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The Virtual Single Underlying Model

Timur Sağlam edited this page Apr 29, 2019 · 6 revisions

The Virtual Single Underlying Model

The Vitruvius approach combines legacy metamodels in a non-invasive way to serve as one single modular model. This model is called a virtual single underlying model (VSUM). The interface of the VSUM in the API is the VirtualModel.

Vitruvius enables delta-based consistency preservation of models. Delta-based means that the sequence of changes between two models states is tracked, rather than operating state-based by deriving changes from the old and new state of a model. There is also the option to work with state-based differences if fine-grained change sequences are not available.

Propagation of Change Sequences

Delta-based consistency preservation is the standard procedure with Vitruvius. The VirtualModel allows propagation of these fine-grained change sequences with the method propagateChange(VitruviusChange). This keeps all sub-models of the VSUM consistent.

Propagation of State-based Differences

State-based consistency preservation is used when there are no change sequences available and consistency needs to be preserved based on the difference between the previous and new state of a model. This approach comes explicitly second to delta-based consistency preservation.

The VirtualModel allows propagation of state-based changes with the methods propagateChangedState(Resource) and propagateChangedState(Resource, URI). Both methods take the modified Resource as input, which is either the model resource or the resource of a model root element. The first method assumes the location of the resource was not changed. The second method also takes the old location of the Resource as a URI as input, to prevent problems when renaming or moving model elements. Apart from these differences, both methods are semantically identical.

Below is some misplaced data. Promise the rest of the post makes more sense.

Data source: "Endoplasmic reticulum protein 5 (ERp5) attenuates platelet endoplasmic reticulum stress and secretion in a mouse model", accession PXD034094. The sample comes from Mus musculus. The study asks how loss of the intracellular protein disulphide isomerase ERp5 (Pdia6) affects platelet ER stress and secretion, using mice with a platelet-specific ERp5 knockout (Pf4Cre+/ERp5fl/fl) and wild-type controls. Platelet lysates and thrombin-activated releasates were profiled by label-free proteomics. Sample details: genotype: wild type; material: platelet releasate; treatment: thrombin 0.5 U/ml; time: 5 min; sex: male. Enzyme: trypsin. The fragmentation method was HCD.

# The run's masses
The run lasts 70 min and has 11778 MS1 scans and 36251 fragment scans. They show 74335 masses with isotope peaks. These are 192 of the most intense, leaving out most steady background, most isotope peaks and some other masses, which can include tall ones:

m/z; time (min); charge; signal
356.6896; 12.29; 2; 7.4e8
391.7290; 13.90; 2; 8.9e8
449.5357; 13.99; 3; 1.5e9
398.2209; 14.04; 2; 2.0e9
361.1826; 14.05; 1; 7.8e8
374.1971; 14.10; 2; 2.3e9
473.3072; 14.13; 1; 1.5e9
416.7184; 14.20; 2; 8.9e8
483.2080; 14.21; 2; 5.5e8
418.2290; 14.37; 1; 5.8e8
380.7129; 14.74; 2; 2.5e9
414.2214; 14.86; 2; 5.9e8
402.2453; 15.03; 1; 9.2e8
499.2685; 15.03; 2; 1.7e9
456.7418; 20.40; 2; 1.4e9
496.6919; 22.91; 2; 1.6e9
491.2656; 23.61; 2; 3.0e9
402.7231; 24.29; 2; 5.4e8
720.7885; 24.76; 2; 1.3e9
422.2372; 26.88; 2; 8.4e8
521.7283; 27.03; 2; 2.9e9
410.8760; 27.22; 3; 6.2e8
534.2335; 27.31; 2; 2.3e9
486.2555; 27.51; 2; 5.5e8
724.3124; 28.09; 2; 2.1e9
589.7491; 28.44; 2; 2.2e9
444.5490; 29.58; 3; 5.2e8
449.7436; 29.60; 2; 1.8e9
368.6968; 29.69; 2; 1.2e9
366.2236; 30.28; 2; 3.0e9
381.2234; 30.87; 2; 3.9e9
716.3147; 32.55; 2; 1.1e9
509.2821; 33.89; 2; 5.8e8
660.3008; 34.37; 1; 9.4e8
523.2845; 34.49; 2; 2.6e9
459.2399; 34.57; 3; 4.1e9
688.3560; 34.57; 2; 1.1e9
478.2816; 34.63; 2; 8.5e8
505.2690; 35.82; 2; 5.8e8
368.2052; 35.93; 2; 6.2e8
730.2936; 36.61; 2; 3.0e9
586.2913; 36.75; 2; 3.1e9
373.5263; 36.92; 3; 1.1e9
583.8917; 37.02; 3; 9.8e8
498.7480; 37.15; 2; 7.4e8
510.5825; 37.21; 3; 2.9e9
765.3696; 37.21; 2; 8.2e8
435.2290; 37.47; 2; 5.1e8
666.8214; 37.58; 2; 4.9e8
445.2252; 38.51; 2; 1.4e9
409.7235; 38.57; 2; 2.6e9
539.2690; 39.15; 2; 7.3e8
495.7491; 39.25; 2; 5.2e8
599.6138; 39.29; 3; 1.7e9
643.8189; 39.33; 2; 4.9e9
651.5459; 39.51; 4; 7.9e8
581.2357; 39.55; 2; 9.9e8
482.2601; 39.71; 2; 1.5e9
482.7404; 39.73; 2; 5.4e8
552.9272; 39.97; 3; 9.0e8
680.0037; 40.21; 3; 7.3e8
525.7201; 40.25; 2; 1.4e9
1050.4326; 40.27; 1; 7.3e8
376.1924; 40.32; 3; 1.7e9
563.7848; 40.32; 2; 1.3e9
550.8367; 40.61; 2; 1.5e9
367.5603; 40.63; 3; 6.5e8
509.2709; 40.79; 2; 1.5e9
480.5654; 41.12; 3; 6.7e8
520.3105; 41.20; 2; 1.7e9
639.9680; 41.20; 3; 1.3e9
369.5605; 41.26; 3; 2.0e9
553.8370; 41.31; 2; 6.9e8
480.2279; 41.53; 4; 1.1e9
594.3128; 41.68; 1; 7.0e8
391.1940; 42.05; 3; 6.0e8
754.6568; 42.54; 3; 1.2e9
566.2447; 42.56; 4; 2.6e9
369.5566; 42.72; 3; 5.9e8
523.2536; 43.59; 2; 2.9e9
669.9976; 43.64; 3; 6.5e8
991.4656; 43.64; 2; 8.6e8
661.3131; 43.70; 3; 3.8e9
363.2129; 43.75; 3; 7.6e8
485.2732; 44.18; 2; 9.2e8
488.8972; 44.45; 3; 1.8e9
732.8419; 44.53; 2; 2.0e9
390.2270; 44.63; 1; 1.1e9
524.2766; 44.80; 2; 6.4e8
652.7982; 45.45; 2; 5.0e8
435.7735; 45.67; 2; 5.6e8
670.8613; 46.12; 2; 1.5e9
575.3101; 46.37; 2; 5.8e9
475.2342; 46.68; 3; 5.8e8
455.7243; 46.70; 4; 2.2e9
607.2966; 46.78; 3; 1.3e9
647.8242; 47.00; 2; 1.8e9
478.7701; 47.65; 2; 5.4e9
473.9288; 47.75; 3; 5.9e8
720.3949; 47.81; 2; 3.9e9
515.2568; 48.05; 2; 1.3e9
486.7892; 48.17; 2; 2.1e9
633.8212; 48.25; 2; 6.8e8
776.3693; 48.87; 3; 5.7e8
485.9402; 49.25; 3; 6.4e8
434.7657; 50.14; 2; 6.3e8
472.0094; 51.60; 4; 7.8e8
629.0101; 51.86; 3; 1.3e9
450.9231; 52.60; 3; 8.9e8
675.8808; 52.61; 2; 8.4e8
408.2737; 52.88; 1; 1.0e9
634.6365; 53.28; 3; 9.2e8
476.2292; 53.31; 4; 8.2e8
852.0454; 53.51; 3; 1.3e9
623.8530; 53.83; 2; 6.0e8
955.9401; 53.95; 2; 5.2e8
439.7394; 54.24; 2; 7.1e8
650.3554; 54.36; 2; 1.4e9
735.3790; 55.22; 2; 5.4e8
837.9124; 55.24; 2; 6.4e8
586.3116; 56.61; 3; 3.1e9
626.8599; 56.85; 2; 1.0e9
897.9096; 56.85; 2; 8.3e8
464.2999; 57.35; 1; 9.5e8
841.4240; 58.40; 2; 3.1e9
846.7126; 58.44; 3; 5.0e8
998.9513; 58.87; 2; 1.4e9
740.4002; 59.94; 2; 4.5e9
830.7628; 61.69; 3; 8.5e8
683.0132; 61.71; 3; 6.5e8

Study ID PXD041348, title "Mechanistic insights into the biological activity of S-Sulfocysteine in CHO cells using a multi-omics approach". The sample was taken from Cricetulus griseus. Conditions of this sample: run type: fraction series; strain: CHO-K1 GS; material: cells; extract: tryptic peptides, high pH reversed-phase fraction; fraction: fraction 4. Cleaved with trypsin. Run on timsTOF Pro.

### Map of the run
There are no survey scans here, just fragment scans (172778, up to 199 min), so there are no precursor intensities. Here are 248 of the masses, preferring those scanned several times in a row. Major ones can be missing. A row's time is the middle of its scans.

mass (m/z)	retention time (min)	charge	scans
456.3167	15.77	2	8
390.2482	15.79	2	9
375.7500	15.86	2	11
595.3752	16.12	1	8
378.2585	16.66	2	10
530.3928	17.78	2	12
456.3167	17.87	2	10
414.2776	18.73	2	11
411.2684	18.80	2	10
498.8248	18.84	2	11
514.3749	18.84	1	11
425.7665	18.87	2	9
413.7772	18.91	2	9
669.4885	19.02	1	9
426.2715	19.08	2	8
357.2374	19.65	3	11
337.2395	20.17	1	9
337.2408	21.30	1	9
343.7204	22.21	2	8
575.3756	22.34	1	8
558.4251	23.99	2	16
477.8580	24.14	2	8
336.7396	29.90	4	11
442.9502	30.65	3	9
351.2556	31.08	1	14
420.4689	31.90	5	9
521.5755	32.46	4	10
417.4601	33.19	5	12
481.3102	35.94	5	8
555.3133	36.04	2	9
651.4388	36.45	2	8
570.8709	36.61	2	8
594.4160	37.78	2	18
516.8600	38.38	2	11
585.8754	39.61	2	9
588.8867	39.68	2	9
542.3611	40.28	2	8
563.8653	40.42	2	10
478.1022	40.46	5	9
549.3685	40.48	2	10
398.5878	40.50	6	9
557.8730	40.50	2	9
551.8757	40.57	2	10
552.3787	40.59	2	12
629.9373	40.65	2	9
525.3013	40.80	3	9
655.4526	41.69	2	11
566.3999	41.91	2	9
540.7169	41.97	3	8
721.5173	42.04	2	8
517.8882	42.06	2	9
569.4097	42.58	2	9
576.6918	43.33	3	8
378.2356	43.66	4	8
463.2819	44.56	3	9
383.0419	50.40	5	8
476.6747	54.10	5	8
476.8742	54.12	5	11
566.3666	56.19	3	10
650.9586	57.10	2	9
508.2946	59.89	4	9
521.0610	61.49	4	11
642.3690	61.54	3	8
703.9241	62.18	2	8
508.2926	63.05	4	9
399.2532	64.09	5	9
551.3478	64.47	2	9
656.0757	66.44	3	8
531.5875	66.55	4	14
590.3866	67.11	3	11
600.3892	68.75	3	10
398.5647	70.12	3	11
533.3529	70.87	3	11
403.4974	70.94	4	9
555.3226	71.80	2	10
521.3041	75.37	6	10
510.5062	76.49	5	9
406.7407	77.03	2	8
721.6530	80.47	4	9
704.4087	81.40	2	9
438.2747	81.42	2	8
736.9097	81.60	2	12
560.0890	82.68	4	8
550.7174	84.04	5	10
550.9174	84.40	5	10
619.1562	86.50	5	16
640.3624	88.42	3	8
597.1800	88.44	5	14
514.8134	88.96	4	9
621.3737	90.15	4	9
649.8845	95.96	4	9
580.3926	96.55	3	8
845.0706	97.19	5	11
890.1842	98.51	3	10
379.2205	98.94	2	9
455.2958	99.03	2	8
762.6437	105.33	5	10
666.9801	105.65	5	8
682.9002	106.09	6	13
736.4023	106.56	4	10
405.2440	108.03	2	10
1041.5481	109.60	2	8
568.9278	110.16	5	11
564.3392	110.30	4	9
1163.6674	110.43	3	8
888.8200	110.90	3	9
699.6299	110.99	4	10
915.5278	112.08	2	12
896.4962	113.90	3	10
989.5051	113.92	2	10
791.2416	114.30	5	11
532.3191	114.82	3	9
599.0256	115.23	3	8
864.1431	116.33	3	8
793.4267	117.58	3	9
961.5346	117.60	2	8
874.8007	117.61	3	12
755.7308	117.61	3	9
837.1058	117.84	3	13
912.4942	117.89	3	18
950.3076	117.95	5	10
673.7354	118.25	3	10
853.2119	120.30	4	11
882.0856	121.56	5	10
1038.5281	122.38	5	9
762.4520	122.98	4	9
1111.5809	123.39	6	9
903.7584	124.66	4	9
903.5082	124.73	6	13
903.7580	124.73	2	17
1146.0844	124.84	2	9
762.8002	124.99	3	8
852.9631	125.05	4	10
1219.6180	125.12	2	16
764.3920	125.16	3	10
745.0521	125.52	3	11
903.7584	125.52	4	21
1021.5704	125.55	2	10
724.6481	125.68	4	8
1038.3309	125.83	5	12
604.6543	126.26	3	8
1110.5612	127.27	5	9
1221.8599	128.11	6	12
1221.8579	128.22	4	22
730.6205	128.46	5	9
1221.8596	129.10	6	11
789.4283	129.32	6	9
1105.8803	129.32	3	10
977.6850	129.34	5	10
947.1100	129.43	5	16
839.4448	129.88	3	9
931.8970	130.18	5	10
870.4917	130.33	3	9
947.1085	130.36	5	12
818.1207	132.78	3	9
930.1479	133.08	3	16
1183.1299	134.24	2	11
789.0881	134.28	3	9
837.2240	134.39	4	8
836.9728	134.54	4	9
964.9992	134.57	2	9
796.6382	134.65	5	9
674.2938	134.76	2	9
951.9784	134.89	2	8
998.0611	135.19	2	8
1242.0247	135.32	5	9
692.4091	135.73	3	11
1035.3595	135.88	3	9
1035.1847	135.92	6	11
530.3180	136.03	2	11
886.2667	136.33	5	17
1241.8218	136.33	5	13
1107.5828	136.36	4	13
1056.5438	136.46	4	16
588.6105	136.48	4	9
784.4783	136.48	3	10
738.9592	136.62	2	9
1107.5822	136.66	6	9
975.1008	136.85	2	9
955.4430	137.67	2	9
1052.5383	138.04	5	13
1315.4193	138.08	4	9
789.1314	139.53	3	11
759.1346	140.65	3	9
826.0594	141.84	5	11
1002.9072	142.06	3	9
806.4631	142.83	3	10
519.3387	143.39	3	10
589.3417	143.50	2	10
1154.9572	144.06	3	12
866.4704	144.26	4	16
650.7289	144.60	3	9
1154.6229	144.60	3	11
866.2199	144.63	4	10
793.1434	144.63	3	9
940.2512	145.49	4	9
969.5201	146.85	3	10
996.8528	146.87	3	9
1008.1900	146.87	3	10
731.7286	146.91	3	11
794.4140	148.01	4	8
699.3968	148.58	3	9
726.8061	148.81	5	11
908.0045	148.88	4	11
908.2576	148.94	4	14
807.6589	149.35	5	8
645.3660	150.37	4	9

The VirtualModel then utilizes the StateBasedChangeResolutionStrategy of the correlating domain to translate the state-based changes to fine-grained change sequences (see Domains). These change sequences are then propagated with the ordinary propagateChange(VitruviusChange) method.

Challenges of State-based Differences

There is a potentially unlimited number of (valid) change sequences that describe the changes between any two states. This means there needs to be work done to determine which is the "right" change sequence, or if there even is such a thing.

Another problem of state-based differences is the loss of information. Since the two states only provide limited insight into the evolution of the model, some information is lost. For example, the order of fine-grained changes is lost. Moreover, renaming a model element cannot be differentiated from deleting that element and inserting another one.

This motivates the need for heuristics that solve these problems. Since potential heuristics are dependent on the specific domains, the strategy mechanism (see Domains) is a key feature since it allows domain-specific, state-based change propagation.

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